A sufficiently precise and accurate method (extraction + instrument) where there is a high degree of confidence that the correct analyte(s) are being quantitated and that matrix components are not introducing bias can be said to be suitably selective. The selectivity of a method refers to the extent to which it can determine analyte(s) in a complex mixture without interference from other components in the mixture (3).
QuEChERS at Smithers
Smithers labs perform a broad array of methods that require sample extraction and analysis. The number of samples to analyze in each study can vary greatly from a handful to thousands. QuEChERS methods prove to be especially valuable tools when there are many samples to analyse. Crop residue packages routinely consist of several hundreds of samples, with field dissipation and livestock feeding studies having a significant but lower sample load. Other tests where QuEChERS has been employed at Smithers include ecotoxicology studies such as fish early lifecycle, fish bioconcentration, and field pollinator studies.
Metabolism and Triggered MOR Studies
Due to the low sample number, and limited requirement for extensive sample clean-up, QuEChERS is not usually considered for metabolism studies since there are limited economic or analytical benefits. Due to the requirement for total radioactive recovery (TTR), tissue samples are extensively extracted with various solvents and techniques so that every significant radioactive component (parent + metabolites) is identified. The extraction must consider the efficiency of the solvent and the energy that can be delivered to the sample without destroying it. Vigorous shaking or grinding with (e.g. a Geno/Grinder), Ultra-Turrax® blending, microwave-assisted extraction (MAE) and accelerated solvent extraction (ASE) are additional tools employed to enhance the energy delivered and therefore the extraction efficiency in metabolism studies.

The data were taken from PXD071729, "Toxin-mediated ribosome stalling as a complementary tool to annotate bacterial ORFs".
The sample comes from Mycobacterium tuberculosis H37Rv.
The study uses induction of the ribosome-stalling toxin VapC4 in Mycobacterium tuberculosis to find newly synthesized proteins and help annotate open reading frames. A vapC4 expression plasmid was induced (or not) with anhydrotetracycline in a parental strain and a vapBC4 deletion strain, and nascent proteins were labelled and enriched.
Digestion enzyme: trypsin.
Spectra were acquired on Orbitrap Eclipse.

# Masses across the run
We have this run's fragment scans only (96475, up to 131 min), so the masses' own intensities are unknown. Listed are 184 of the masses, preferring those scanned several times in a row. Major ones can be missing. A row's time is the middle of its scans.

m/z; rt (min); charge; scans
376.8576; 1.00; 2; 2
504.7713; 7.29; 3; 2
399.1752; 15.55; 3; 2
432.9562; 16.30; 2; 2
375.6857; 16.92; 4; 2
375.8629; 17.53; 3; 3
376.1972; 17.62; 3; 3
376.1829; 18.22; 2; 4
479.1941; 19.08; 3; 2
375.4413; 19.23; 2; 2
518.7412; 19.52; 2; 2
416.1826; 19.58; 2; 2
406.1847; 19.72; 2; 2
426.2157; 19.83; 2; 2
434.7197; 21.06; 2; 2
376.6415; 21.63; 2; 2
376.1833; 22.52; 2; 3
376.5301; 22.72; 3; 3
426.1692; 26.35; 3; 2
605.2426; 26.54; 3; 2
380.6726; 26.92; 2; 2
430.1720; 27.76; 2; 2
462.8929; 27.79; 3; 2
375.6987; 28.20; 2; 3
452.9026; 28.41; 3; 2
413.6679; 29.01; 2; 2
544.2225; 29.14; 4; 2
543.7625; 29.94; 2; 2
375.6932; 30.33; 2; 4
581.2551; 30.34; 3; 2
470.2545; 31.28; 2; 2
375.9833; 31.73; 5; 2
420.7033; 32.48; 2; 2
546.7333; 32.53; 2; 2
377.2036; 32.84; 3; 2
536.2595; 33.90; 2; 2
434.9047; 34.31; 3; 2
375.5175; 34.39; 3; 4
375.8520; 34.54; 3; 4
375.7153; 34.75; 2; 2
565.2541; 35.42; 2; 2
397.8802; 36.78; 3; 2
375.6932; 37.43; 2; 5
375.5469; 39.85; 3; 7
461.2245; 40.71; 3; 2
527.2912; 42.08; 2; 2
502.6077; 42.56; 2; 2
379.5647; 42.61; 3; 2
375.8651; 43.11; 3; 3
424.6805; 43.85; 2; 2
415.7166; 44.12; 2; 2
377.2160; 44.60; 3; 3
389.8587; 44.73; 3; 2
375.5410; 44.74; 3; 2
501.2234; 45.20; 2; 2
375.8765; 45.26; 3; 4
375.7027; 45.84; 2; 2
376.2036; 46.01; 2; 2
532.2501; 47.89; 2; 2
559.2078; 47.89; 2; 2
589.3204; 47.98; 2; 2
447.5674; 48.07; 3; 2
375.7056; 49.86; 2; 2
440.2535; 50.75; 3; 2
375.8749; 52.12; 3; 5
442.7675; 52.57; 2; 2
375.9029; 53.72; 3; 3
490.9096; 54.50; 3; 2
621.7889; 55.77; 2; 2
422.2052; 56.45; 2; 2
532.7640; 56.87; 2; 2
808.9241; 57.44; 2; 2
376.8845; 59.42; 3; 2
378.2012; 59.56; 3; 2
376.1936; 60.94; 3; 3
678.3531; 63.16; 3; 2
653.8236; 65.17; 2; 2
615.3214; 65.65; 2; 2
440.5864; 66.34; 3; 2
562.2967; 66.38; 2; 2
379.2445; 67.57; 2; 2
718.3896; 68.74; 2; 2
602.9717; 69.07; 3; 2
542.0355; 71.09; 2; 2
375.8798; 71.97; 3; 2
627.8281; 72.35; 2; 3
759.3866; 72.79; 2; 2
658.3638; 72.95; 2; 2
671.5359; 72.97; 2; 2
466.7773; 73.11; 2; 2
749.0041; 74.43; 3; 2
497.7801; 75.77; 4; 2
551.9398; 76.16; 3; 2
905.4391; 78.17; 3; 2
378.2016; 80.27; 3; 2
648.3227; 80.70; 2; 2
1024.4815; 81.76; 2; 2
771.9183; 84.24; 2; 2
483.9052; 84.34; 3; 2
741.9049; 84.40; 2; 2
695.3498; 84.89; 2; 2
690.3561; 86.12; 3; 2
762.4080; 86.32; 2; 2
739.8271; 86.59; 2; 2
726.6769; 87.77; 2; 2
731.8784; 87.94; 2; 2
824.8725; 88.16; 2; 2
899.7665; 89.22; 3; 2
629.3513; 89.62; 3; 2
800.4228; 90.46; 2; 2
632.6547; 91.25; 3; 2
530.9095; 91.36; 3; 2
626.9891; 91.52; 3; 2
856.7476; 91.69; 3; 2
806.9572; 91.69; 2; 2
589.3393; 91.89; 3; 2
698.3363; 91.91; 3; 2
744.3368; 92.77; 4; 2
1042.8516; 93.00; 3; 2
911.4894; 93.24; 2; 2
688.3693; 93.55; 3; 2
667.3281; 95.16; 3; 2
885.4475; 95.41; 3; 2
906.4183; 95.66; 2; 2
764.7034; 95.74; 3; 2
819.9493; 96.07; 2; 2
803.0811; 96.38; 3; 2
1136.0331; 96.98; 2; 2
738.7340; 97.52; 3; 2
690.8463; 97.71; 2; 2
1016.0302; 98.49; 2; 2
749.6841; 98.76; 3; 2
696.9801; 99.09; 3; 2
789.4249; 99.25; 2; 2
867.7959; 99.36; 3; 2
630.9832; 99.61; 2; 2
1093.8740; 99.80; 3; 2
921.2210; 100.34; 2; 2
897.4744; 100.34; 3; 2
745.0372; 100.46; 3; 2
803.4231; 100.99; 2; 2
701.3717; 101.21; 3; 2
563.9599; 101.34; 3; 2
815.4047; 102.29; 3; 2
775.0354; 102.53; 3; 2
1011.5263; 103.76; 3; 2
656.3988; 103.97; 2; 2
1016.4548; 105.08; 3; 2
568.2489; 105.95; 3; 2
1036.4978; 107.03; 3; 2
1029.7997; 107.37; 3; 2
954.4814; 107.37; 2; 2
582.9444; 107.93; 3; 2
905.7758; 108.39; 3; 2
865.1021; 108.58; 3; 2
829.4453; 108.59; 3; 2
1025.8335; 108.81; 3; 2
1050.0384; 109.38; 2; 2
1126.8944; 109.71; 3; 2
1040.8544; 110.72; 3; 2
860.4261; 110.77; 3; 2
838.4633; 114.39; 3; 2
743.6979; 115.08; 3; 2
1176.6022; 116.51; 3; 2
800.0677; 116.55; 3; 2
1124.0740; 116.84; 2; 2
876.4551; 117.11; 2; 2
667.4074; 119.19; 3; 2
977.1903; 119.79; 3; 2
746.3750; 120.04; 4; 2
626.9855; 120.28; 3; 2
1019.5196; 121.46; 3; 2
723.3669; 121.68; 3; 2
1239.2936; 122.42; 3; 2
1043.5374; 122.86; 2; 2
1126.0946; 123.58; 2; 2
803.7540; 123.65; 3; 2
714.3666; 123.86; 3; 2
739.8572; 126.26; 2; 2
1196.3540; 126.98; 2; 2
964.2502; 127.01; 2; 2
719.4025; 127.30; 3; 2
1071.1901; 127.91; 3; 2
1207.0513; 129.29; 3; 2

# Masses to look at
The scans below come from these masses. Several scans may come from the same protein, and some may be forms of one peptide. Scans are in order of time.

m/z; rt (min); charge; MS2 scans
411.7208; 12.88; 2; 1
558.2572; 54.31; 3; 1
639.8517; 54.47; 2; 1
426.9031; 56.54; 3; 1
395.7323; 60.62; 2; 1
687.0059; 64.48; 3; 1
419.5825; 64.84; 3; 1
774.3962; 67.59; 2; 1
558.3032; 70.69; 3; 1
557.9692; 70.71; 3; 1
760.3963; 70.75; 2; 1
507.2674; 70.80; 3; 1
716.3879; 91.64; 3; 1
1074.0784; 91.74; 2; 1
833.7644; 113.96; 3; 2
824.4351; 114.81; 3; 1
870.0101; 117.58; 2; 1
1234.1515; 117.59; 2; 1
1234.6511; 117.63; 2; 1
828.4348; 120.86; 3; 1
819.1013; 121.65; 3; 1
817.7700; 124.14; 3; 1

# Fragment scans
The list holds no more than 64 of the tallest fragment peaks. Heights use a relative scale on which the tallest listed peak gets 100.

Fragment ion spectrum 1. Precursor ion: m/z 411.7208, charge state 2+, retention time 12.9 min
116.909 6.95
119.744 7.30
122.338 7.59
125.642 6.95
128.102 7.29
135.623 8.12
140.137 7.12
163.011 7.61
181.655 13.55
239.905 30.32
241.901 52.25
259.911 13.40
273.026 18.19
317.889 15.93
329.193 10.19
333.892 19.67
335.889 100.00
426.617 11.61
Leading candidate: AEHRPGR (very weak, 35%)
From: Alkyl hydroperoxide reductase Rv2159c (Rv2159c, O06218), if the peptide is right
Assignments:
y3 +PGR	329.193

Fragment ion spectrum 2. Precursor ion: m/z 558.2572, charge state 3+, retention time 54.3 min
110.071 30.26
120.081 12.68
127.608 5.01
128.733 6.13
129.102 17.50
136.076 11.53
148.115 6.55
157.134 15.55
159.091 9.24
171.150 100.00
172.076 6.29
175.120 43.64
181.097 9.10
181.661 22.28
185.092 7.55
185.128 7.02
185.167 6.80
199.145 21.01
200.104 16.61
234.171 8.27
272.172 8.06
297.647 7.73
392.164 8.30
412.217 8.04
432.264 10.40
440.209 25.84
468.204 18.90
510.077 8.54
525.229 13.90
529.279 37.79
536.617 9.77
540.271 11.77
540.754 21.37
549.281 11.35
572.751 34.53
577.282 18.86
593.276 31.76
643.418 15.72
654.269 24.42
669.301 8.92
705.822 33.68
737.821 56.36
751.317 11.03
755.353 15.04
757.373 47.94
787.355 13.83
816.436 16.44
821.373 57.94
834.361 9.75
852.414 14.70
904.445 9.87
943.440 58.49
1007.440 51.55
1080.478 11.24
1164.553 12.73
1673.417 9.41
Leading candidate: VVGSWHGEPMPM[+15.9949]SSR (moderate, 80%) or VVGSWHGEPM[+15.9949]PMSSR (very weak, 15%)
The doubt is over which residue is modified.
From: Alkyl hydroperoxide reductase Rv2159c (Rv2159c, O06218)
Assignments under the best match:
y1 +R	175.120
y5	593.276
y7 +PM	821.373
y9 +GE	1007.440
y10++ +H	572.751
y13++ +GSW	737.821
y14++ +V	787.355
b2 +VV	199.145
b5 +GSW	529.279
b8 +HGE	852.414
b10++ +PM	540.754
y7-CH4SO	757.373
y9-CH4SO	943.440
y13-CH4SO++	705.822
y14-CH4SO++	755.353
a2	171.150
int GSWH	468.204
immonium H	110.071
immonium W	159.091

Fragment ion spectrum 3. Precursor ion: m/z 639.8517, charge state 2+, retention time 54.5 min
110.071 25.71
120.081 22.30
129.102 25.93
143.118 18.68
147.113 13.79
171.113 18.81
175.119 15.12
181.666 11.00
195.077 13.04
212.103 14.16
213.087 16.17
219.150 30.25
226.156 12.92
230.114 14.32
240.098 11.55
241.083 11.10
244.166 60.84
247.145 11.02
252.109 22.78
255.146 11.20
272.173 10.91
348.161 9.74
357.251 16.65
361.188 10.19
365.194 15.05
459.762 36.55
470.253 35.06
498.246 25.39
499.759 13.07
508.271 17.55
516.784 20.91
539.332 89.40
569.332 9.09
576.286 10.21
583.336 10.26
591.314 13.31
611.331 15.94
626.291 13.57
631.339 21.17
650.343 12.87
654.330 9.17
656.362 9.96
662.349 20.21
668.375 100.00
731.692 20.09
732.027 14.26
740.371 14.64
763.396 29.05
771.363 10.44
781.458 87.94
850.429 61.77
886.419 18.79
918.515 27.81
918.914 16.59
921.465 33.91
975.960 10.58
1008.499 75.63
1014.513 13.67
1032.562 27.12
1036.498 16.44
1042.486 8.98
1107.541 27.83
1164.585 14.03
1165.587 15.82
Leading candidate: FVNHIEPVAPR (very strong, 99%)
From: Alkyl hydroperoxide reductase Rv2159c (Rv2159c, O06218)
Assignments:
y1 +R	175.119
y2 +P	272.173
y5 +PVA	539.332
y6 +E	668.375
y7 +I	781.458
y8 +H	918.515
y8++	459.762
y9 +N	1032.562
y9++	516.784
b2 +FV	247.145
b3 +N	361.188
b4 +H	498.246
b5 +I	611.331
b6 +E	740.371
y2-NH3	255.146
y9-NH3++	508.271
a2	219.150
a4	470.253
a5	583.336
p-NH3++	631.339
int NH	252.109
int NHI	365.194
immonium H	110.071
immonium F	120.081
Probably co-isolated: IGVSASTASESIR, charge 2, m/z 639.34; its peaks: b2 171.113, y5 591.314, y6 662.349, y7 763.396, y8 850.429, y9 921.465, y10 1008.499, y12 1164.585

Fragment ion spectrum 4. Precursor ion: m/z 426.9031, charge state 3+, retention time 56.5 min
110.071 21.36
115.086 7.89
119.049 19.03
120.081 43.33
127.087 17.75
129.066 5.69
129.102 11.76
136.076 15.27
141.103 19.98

Where QuEChERS is beneficial is when metabolism study results trigger further magnitude of residue (MOR) non-radiolabeled studies. Such studies can generate high numbers of samples and involve independent laboratory validations to facilitate use as a post-approval monitoring method. Care must be taken to ensure that analyte levels are not underestimated through incomplete extraction, and typically, regulators require that the MOR samples undergo the same extensive extraction regime as the metabolism samples. Such extensive extractions are impractical at the expanded scale of MOR studies. Many of the metabolites identified in the metabolism studies will not form part of the residue definition for the MOR studies due to their levels being below the required thresholds. Due to these potentially reduced identification requirements, the MOR studies might not require such extensive extraction.